Sustainable Development

Why gender equality will make or break the Global Goals

Sascha Gabizon
Executive Director, Women in Europe for a Common Future (WECF)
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Sustainable Development

This is part of a series on the Global Goals for Sustainable Development, in collaboration with the Stockholm Resilience Centre. This article focuses on goal 5 – Achieve gender equality and empower all women and girls

Although the Convention on the Elimination of All Forms of Discrimination against Women (CEDAW) has been ratified by more countries than any other UN convention, the world is far from gender equal. In fact, we even see a roll-back of women’s human rights in many countries, with governments trying to reverse women’s sexual rights or making childcare so expensive that women are practically forced to give up their jobs. We also see a rise in the number of girls dropping out of secondary school in many developing countries because of the cost and forced marriage.


To reverse this trend, Women in Europe for a Common Future, together with over 600 women’s civil society organizations from 100 countries, is working to ensure that women’s equality is an integral part of the Sustainable Development Goals (SDGs) and, in particular, that Goal 5 – which focuses on gender equality and the empowerment of women and girls – is achieved.

Gender matters and here’s why:

  1. While some progress have been made in the last 20 years to eradicate extreme poverty (those living on less than $1.25 a day), women and children are overrepresented in the lowest income groups. When the Lula government in Brazil started with its social protection payments for those living in extreme poverty, 90% were women. We need to focus on women living in extreme poverty, and ensure their rights are enforced, and that they obtain equal decision-making power.
  2. It is important to protect the rights of women migrants and domestic workers, refugees, sex workers, indigenous women, and women in informal and precarious jobs and without labour rights. The very first step to achieve this is ensuring a social protection floor for all, such as the Brazilian example of the Bolsa Familia to bring women, from whatever background, out of the extreme poverty trap. The second step is ensuring social responsibility throughout the value chain, making suppliers abide to equal pay and international labour standards.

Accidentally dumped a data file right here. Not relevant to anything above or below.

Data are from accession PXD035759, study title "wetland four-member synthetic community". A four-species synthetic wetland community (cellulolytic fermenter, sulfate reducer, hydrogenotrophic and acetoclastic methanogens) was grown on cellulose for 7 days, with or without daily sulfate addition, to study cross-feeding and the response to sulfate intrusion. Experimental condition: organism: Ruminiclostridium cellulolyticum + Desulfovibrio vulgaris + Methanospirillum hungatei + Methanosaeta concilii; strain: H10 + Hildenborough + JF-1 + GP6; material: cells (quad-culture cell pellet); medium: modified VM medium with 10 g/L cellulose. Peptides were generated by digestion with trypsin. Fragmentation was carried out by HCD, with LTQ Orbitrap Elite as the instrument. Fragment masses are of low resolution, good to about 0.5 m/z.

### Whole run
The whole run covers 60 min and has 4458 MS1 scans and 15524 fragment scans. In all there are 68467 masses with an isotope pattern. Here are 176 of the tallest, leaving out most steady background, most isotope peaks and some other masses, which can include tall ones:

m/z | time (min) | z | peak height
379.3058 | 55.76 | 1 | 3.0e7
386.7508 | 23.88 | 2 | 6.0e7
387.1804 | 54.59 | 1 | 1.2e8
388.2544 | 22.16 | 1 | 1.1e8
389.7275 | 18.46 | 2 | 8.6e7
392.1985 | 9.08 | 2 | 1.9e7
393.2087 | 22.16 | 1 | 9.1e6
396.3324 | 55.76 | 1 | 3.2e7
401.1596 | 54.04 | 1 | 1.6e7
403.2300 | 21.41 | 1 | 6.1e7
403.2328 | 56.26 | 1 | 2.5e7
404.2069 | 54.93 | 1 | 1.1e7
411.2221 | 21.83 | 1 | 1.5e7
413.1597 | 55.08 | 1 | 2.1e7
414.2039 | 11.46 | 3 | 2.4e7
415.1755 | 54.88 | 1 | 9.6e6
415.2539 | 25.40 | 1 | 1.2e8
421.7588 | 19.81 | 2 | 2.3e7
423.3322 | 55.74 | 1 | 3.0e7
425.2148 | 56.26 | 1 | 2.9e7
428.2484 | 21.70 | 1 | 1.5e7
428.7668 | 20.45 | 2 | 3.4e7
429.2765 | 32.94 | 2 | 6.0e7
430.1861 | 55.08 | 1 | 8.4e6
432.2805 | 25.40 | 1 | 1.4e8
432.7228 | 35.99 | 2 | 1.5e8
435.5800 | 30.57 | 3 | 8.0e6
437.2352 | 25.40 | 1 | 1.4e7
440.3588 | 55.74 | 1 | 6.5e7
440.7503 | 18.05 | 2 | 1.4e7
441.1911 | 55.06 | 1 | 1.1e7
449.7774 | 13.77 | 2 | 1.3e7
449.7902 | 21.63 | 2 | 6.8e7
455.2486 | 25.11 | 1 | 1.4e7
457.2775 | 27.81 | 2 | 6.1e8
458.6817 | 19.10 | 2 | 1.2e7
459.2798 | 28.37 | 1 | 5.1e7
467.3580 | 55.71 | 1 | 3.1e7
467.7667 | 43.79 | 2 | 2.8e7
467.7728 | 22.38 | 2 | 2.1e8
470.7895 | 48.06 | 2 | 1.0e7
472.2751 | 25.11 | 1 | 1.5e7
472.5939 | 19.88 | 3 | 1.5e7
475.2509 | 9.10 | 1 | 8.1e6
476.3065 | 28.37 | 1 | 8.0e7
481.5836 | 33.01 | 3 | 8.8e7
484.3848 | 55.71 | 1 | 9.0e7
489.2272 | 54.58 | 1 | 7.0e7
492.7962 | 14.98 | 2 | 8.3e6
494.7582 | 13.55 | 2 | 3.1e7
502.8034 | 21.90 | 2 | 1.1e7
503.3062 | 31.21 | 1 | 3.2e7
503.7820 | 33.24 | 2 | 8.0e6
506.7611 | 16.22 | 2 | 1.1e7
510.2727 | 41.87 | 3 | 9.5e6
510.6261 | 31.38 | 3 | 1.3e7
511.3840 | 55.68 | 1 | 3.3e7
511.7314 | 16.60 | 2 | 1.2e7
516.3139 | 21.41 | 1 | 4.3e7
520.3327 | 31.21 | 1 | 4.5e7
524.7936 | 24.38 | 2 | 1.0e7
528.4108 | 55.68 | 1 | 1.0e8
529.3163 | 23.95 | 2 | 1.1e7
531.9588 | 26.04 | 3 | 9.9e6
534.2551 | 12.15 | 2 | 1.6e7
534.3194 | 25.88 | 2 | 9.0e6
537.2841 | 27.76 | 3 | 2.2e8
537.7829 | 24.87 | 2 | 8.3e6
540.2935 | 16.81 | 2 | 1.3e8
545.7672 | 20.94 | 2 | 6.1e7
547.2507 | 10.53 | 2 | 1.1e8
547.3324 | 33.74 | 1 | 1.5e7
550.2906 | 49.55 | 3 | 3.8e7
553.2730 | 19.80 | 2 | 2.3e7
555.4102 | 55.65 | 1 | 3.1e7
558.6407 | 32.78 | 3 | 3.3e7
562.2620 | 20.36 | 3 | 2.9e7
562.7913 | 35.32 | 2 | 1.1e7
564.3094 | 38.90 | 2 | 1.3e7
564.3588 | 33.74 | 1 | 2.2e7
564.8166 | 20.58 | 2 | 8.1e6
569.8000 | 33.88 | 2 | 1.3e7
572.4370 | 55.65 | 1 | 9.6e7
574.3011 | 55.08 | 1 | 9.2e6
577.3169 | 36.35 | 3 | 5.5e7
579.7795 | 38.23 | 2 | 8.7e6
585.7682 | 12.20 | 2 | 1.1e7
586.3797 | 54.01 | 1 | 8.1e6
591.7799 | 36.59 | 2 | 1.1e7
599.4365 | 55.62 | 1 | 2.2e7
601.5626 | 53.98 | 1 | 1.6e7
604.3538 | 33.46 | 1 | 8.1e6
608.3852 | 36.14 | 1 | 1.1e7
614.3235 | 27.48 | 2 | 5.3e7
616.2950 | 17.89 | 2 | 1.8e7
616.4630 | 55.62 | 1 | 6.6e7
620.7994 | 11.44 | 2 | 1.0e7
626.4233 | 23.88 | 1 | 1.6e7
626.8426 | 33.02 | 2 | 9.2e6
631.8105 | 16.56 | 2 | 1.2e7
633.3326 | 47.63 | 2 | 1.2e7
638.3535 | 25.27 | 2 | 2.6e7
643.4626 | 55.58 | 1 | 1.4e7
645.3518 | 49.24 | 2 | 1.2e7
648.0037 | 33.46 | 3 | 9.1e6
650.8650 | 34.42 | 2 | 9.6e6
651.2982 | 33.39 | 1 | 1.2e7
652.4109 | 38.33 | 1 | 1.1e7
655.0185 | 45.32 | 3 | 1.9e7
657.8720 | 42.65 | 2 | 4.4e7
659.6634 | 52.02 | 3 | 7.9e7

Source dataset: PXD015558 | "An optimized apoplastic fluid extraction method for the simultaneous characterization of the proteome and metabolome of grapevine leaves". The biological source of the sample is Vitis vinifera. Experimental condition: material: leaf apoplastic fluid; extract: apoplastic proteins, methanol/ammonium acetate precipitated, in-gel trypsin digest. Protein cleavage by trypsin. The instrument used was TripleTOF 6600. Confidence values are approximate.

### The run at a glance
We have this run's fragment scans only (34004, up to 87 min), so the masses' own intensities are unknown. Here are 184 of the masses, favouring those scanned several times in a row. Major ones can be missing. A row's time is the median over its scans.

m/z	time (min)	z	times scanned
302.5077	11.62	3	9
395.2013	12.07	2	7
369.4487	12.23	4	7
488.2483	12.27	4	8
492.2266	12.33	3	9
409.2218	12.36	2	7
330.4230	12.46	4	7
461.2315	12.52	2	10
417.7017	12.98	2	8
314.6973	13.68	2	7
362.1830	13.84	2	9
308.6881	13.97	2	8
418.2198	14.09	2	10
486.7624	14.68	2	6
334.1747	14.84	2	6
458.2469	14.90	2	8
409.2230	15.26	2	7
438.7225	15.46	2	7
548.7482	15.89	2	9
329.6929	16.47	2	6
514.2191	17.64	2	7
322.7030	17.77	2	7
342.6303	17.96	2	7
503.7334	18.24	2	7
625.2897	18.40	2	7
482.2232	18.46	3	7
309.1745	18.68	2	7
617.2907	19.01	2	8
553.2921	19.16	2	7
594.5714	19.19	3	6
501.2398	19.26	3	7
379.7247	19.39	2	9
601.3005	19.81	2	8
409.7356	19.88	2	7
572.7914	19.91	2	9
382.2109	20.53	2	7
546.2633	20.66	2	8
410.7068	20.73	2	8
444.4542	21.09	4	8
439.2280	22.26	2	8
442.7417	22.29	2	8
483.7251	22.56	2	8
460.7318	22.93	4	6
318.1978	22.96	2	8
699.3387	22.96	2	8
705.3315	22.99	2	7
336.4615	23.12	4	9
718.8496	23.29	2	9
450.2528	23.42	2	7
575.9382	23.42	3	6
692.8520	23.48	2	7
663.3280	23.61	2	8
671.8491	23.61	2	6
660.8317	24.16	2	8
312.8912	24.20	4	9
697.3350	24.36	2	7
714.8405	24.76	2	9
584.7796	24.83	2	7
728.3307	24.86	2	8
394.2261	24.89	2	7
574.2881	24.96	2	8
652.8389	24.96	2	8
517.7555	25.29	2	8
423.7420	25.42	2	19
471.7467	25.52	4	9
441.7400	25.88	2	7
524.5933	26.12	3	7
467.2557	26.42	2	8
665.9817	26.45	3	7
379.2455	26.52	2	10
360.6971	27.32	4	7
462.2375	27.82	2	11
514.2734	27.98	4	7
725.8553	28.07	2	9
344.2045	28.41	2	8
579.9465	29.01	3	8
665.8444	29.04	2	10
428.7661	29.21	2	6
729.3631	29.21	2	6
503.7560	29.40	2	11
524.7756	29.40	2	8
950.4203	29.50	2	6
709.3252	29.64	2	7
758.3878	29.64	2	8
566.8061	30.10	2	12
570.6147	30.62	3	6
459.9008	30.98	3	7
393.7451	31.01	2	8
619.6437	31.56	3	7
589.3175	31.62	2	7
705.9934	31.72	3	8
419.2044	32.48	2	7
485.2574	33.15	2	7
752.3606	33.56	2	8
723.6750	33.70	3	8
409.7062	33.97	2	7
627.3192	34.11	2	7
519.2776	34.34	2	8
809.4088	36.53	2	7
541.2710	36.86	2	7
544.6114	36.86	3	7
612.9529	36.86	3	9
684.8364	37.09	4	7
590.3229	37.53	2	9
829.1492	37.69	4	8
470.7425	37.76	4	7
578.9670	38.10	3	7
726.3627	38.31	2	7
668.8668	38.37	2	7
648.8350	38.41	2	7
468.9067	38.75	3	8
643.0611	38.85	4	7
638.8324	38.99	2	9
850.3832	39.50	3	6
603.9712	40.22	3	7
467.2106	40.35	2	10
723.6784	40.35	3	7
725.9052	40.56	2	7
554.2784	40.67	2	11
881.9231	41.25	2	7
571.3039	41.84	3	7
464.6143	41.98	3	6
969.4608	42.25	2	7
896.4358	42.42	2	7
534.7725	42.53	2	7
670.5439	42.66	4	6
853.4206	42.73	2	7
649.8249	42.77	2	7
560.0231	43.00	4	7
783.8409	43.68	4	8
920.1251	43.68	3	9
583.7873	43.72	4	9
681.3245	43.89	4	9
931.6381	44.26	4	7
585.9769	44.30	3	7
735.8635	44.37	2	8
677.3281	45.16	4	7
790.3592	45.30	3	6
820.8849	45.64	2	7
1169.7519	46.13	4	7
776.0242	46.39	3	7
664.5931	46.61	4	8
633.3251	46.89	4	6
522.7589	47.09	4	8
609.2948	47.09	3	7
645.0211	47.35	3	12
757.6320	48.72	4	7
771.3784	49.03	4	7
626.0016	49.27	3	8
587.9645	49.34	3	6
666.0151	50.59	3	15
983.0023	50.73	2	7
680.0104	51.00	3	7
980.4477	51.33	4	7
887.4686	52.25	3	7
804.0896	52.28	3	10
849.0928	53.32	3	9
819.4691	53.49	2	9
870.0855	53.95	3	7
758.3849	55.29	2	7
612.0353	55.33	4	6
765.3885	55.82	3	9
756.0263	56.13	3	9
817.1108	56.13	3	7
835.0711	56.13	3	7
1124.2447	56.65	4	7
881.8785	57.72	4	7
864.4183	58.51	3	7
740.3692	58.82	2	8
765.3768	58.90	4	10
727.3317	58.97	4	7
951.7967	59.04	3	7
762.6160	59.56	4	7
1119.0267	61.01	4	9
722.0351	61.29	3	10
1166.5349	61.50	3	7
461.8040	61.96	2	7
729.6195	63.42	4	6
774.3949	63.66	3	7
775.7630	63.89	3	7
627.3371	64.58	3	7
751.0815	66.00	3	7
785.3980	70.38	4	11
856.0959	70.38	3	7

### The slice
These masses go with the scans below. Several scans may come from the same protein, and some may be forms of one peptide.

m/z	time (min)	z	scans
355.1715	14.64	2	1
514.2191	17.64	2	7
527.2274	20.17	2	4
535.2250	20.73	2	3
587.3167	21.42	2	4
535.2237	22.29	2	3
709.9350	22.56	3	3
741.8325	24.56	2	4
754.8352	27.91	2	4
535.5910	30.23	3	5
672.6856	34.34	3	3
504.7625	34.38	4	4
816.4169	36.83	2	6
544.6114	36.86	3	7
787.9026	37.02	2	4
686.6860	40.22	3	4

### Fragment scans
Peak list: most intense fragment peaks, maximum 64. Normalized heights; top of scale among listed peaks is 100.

3. A quota for women in politics, as India now has for local elections, is essential. Women in these panchayats are changing how public budgets are spent, for example towards the supply of safe drinking water. Indeed, universal social services are also important as a generator for employment particularly for women.
  4. Many women face stigmatization and physical threats when trying to participate in public life and decision-making, for example Libyan lawyer and democracy activist Salwa Bugaigis who was murdered in 2014. One in three women will suffer gender-based violence in their lives. This is an epidemic that must end.
  5. Caring, cleaning, cooking and fetching water and fuel wood are all unpaid tasks predominantly carried out by women, and to a lesser extent, children. Time-use surveys in Kyrgyzstan show that men spend two hours a day while women almost six hours a day on unpaid care work. That leaves no time for paid employment. The organization Equidad the Genero estimates that 60% of the “work value” worldwide is created by women, but as most of it is unpaid, women subsidize the global economy.
  6. Research by trade unions shows austerity measures have disproportionally impacted women, as closures of social services (children day care, etc.) have led to an increased unpaid care burden on women. The SDG gender goal recognizes this unpaid care burden, and we will push for a reduction and more equal distribution of these unpaid tasks, between state and households, and between women and men.
  7. Exposure to toxic substances such as mercury is disproportionately harming women and children in some areas. Despite a global convention to phase out mercury, Japanese companies export mercury to Indonesia where some families use their kitchens to melt the ore, filling the air with dangerous mercury fumes. As well as affecting the health of women, their children risk severe birth defects. The women who worked in Chelyabinsk in the former Soviet Union to clean up radioactive waste after the first Mayak nuclear accident, compromised their own health, and their children’s, and in some cases even their grandchildren’s.
  8. While some, including UK Prime Minister David Cameron, argue for fewer goals, the goals only make sense as a universal, indivisible agenda of all 17. Even if all countries would give women equal land tenure rights, this would still not be enough if climate change destroys their livelihood. Gender equality cannot exist on a dead planet, therefore we continue to strongly advocate for goals that will ensure corporate accountability and address environmental and climate destruction.

Have you read?
Why we need 12 school years for every child
4 ways countries are successfully fighting hunger
6 reasons why we need clean water for all

Author: Sascha Gabizon is Executive Director of Women in Europe for a Common Future (WECF) and Co-Facilitator of the Women’s Major Group on the Sustainable Development Goals.

Guest editor of this series is Owen Gaffney, Director, International Media and Strategy, Stockholm Resilience Centre and Future Earth

Image: A woman, dressed in ceremonial kimono, poses for pictures before ringing a bell during the New Year opening ceremony at the Tokyo Stock Exchange (TSE), held to wish for the success of Japan’s stock market, in Tokyo January 5, 2015. REUTERS/Yuya Shino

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